It is evident from the results that performance is promising on DFU ischaemia as compared to DFU infection using ResNet50. As DFU infection contains much fewer samples than DFU ischaemia, we can deduce that a larger data set may allow deep learning models to perform better as the classifier could be trained on more representative class distributions. The small number of data that are currently available to the scientific community is a significant obstacle to DFU detection studies.
Dermatologists may take photos of skin lesions, but they are only allowed to be used inside the clinic, maybe due to privacy or commercial considerations. Much larger data sets must be gathered for training and testing these decision-support systems to achieve strong models and statistical validity.

3.2. Comparison

In the past, a variety of conventional approaches for the identification and classification of various diseases, including DFU, were used, but the results were not promising. With the advent of deep learning, various researchers implemented deep learning methods for identification, recognition, detection, and semantic segmentation in different fields. Deep learning proved its significance over machine learning techniques. For classifying DFU, numerous strategies have been put forwarded by various researchers. We contrast our suggested research with recently published articles in this area. The results are compared on the basis of accuracy, AUC, and MCC.
Ischaemia AlexNet achieved 83.56% accuracy, 91.42% AUC, and 67.14% MCC. VGG16 achieved 98.58% accuracy, 99.87% AUC, and 97.17% MCC. VGG19 achieved 98.48% accuracy, 99.87% AUC, and 96.96% MCC. GoogLeNet achieved 99.65% accuracy, 99.59% AUC, and 99.29% MCC. ResNet50 achieved 99.49% accuracy, 99.96% AUC, and 98.99% MCC. ResNet101 achieved 99.39% accuracy, 99.59% AUC, and 99.19% MCC. MobileNet achieved 99.09% accuracy, 99.91% AUC, and 99.59% MCC. SqueezeNet achieved 99.04% accuracy, 99.92% AUC, and 99.09% MCC. DenseNet achieved 99.30% accuracy, 99.93% AUC, and 99.29% MCC. We can deduce that ResNet50 outperforms all models in the case of ischaemia.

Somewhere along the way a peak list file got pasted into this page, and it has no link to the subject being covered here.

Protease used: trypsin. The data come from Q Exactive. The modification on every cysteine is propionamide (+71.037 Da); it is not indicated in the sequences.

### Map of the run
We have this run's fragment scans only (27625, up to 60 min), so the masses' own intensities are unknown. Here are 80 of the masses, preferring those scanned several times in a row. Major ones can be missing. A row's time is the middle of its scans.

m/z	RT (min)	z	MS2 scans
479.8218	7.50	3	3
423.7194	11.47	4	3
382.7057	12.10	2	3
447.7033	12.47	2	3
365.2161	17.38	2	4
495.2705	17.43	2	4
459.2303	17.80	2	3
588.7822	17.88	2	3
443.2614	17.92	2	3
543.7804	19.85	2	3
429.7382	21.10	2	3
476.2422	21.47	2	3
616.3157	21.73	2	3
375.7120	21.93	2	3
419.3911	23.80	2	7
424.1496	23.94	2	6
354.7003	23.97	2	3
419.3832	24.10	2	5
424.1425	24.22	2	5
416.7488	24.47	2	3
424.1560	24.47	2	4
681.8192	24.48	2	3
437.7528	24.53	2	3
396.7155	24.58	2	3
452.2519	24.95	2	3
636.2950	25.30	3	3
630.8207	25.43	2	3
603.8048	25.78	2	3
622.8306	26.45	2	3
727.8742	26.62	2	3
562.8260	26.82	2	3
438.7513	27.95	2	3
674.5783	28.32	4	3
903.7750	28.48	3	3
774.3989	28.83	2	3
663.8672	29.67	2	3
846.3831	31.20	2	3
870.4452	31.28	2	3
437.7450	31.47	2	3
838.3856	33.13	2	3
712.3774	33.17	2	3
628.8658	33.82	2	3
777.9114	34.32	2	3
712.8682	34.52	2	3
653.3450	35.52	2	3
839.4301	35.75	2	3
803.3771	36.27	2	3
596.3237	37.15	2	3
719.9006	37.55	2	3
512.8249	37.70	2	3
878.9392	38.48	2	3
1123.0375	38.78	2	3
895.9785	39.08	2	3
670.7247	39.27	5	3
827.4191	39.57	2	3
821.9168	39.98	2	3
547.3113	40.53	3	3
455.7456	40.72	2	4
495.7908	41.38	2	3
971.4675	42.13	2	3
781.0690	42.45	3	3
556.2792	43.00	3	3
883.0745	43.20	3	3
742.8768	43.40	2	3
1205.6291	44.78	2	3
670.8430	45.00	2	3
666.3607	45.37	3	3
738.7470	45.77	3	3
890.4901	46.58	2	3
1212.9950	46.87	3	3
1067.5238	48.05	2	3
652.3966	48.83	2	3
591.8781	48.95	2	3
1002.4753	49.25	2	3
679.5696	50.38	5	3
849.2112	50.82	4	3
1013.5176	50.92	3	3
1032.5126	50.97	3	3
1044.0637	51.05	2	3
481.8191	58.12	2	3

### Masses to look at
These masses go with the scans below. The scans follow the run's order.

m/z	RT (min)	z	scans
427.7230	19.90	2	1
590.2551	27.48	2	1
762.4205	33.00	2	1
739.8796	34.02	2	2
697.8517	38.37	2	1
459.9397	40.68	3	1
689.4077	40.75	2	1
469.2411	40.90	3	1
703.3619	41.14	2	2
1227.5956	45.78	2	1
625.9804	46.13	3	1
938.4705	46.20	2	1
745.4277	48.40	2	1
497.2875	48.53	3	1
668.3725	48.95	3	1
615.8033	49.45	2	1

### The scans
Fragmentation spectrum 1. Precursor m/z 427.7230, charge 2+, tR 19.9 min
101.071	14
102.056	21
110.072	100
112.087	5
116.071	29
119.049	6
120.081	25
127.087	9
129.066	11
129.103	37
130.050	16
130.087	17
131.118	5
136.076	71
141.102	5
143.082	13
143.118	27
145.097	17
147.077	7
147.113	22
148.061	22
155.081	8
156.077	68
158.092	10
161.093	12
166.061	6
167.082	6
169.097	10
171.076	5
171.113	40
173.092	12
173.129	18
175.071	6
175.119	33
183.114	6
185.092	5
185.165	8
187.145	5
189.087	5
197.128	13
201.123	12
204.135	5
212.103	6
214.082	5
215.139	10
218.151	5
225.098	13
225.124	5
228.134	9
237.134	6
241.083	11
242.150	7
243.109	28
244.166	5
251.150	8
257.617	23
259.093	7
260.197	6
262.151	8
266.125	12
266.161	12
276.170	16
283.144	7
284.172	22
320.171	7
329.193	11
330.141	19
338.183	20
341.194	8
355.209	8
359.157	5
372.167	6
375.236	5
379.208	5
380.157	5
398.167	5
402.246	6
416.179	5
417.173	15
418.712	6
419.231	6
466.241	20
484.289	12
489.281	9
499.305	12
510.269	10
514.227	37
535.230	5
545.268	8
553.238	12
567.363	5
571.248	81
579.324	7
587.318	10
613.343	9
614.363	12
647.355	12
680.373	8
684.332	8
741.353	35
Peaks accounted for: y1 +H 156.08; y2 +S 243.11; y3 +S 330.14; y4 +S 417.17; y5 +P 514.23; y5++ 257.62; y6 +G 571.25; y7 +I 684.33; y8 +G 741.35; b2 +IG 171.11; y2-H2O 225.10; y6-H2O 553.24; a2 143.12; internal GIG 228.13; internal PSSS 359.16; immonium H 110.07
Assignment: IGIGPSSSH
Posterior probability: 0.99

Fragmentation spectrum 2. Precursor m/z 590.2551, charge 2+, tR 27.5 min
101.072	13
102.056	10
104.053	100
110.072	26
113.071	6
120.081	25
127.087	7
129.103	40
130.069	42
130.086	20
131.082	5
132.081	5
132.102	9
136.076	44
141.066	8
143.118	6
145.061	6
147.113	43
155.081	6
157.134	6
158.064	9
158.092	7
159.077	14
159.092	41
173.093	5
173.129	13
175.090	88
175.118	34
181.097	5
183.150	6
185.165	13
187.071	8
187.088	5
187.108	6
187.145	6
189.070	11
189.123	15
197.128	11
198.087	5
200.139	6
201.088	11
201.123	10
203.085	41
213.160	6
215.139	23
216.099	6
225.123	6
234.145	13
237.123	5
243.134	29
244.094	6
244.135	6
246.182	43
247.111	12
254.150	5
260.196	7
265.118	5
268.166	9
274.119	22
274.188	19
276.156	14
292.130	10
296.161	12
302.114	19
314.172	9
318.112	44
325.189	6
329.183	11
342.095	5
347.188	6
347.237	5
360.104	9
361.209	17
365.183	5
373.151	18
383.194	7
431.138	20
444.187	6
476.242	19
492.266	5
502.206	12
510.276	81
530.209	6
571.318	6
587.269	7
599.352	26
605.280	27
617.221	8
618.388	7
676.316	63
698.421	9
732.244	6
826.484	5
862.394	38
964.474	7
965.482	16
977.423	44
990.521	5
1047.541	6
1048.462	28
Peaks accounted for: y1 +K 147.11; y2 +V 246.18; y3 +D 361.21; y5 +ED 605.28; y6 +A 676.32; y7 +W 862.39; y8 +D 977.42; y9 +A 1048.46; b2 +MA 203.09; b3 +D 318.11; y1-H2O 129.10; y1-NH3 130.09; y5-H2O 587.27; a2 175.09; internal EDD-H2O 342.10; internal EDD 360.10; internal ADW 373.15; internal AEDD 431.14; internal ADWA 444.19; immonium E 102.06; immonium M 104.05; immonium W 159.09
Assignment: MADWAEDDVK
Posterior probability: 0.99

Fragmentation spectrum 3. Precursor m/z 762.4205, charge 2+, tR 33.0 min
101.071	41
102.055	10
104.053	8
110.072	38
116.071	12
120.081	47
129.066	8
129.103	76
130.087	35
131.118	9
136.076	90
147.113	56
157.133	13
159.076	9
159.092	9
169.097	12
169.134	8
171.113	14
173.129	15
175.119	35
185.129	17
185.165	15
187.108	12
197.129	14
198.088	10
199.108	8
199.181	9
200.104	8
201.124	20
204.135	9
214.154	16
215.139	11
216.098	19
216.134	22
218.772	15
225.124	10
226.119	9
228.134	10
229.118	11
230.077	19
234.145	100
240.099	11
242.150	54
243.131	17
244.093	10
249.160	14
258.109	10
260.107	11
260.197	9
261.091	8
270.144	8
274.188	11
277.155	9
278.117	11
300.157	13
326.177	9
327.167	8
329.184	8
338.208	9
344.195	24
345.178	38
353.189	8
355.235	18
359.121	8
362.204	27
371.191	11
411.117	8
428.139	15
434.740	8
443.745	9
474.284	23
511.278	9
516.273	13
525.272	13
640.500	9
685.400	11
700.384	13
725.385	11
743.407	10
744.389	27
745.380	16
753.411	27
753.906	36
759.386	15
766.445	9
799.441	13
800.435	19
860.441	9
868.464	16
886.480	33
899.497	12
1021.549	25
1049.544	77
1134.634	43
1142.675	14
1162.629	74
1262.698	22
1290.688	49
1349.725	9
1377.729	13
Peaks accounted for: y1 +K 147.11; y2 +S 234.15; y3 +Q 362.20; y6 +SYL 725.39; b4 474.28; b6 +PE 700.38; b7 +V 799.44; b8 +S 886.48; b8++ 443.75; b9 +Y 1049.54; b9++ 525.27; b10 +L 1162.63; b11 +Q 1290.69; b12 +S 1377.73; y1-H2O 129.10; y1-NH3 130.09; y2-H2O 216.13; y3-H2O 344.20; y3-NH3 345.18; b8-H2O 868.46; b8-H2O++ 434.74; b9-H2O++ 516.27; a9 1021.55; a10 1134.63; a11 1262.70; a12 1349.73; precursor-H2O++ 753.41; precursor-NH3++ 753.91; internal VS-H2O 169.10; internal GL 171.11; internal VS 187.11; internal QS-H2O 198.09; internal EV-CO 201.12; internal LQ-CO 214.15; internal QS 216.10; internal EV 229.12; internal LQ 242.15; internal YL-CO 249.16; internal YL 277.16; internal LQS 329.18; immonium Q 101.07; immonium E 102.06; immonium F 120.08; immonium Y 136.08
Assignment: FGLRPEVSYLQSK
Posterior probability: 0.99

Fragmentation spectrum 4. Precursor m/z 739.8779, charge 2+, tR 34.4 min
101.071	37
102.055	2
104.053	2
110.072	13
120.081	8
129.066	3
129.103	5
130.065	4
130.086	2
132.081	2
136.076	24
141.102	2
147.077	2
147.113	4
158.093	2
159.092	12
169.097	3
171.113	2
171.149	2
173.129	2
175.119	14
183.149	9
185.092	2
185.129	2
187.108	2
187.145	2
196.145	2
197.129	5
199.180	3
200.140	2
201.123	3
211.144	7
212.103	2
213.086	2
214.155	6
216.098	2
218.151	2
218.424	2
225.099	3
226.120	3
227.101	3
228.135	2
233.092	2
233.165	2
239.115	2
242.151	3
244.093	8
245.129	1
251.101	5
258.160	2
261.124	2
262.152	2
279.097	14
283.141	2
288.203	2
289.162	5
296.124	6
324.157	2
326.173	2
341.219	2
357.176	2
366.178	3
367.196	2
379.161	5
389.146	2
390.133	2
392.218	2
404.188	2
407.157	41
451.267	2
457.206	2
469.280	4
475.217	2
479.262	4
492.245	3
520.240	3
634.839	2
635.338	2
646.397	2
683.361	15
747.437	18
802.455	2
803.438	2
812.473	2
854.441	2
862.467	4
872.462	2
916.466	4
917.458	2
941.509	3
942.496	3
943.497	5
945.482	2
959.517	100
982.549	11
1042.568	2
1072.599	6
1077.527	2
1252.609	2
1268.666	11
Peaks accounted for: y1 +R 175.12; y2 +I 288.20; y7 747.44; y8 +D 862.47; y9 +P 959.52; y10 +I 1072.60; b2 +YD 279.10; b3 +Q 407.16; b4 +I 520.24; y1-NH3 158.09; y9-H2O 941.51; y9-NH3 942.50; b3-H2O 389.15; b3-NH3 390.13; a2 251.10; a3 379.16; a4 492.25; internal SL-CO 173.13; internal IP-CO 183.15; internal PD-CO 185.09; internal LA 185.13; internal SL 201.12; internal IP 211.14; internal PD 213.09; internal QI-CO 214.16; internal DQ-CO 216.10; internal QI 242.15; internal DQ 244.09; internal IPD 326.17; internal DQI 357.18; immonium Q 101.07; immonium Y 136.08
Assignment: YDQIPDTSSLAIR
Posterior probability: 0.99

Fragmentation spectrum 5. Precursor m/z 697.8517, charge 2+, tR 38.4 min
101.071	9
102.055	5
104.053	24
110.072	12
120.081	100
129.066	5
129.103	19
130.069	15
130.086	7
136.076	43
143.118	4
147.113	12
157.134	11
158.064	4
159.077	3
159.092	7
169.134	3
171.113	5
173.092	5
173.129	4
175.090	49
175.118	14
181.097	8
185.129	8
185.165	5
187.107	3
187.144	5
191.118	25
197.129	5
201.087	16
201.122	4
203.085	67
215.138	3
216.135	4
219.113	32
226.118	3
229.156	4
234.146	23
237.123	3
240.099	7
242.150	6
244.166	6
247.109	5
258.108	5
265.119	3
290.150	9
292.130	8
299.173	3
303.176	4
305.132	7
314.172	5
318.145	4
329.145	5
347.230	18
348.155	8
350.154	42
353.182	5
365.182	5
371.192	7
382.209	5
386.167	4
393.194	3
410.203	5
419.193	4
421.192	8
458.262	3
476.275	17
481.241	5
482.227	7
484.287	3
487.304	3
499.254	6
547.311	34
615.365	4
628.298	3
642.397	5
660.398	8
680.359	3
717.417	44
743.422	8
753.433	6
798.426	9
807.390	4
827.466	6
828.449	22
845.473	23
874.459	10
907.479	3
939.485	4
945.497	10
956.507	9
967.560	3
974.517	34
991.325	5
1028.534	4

Similarly, Infection AlexNet achieved 83.22% accuracy, 90.43% AUC, and 67.30% MCC. VGG16 achieved 79.32% accuracy, 86.87% AUC, and 58.73.17% MCC. VGG19 achieved 80.17% accuracy, 87.05% AUC, and 60.49% MCC. GoogLeNet achieved 79.66% accuracy, 91.09% AUC, and 61.39% MCC. ResNet50 achieved 84.76% accuracy, 94.16% AUC, and 75.57% MCC. ResNet101 achieved 84.12% accuracy, 93.05% AUC, and 74.62% MCC. MobileNet achieved 82.48% accuracy, 90.30% AUC, and 65.24% MCC. SqueezeNet achieved 82.88% accuracy, 93.34% AUC, and 67.32% MCC. DenseNet achieved 83.20% accuracy, 92.13% AUC, and 70.71% MCC. Ischaemia ResNet50 outperformed all models in cases of infection as well.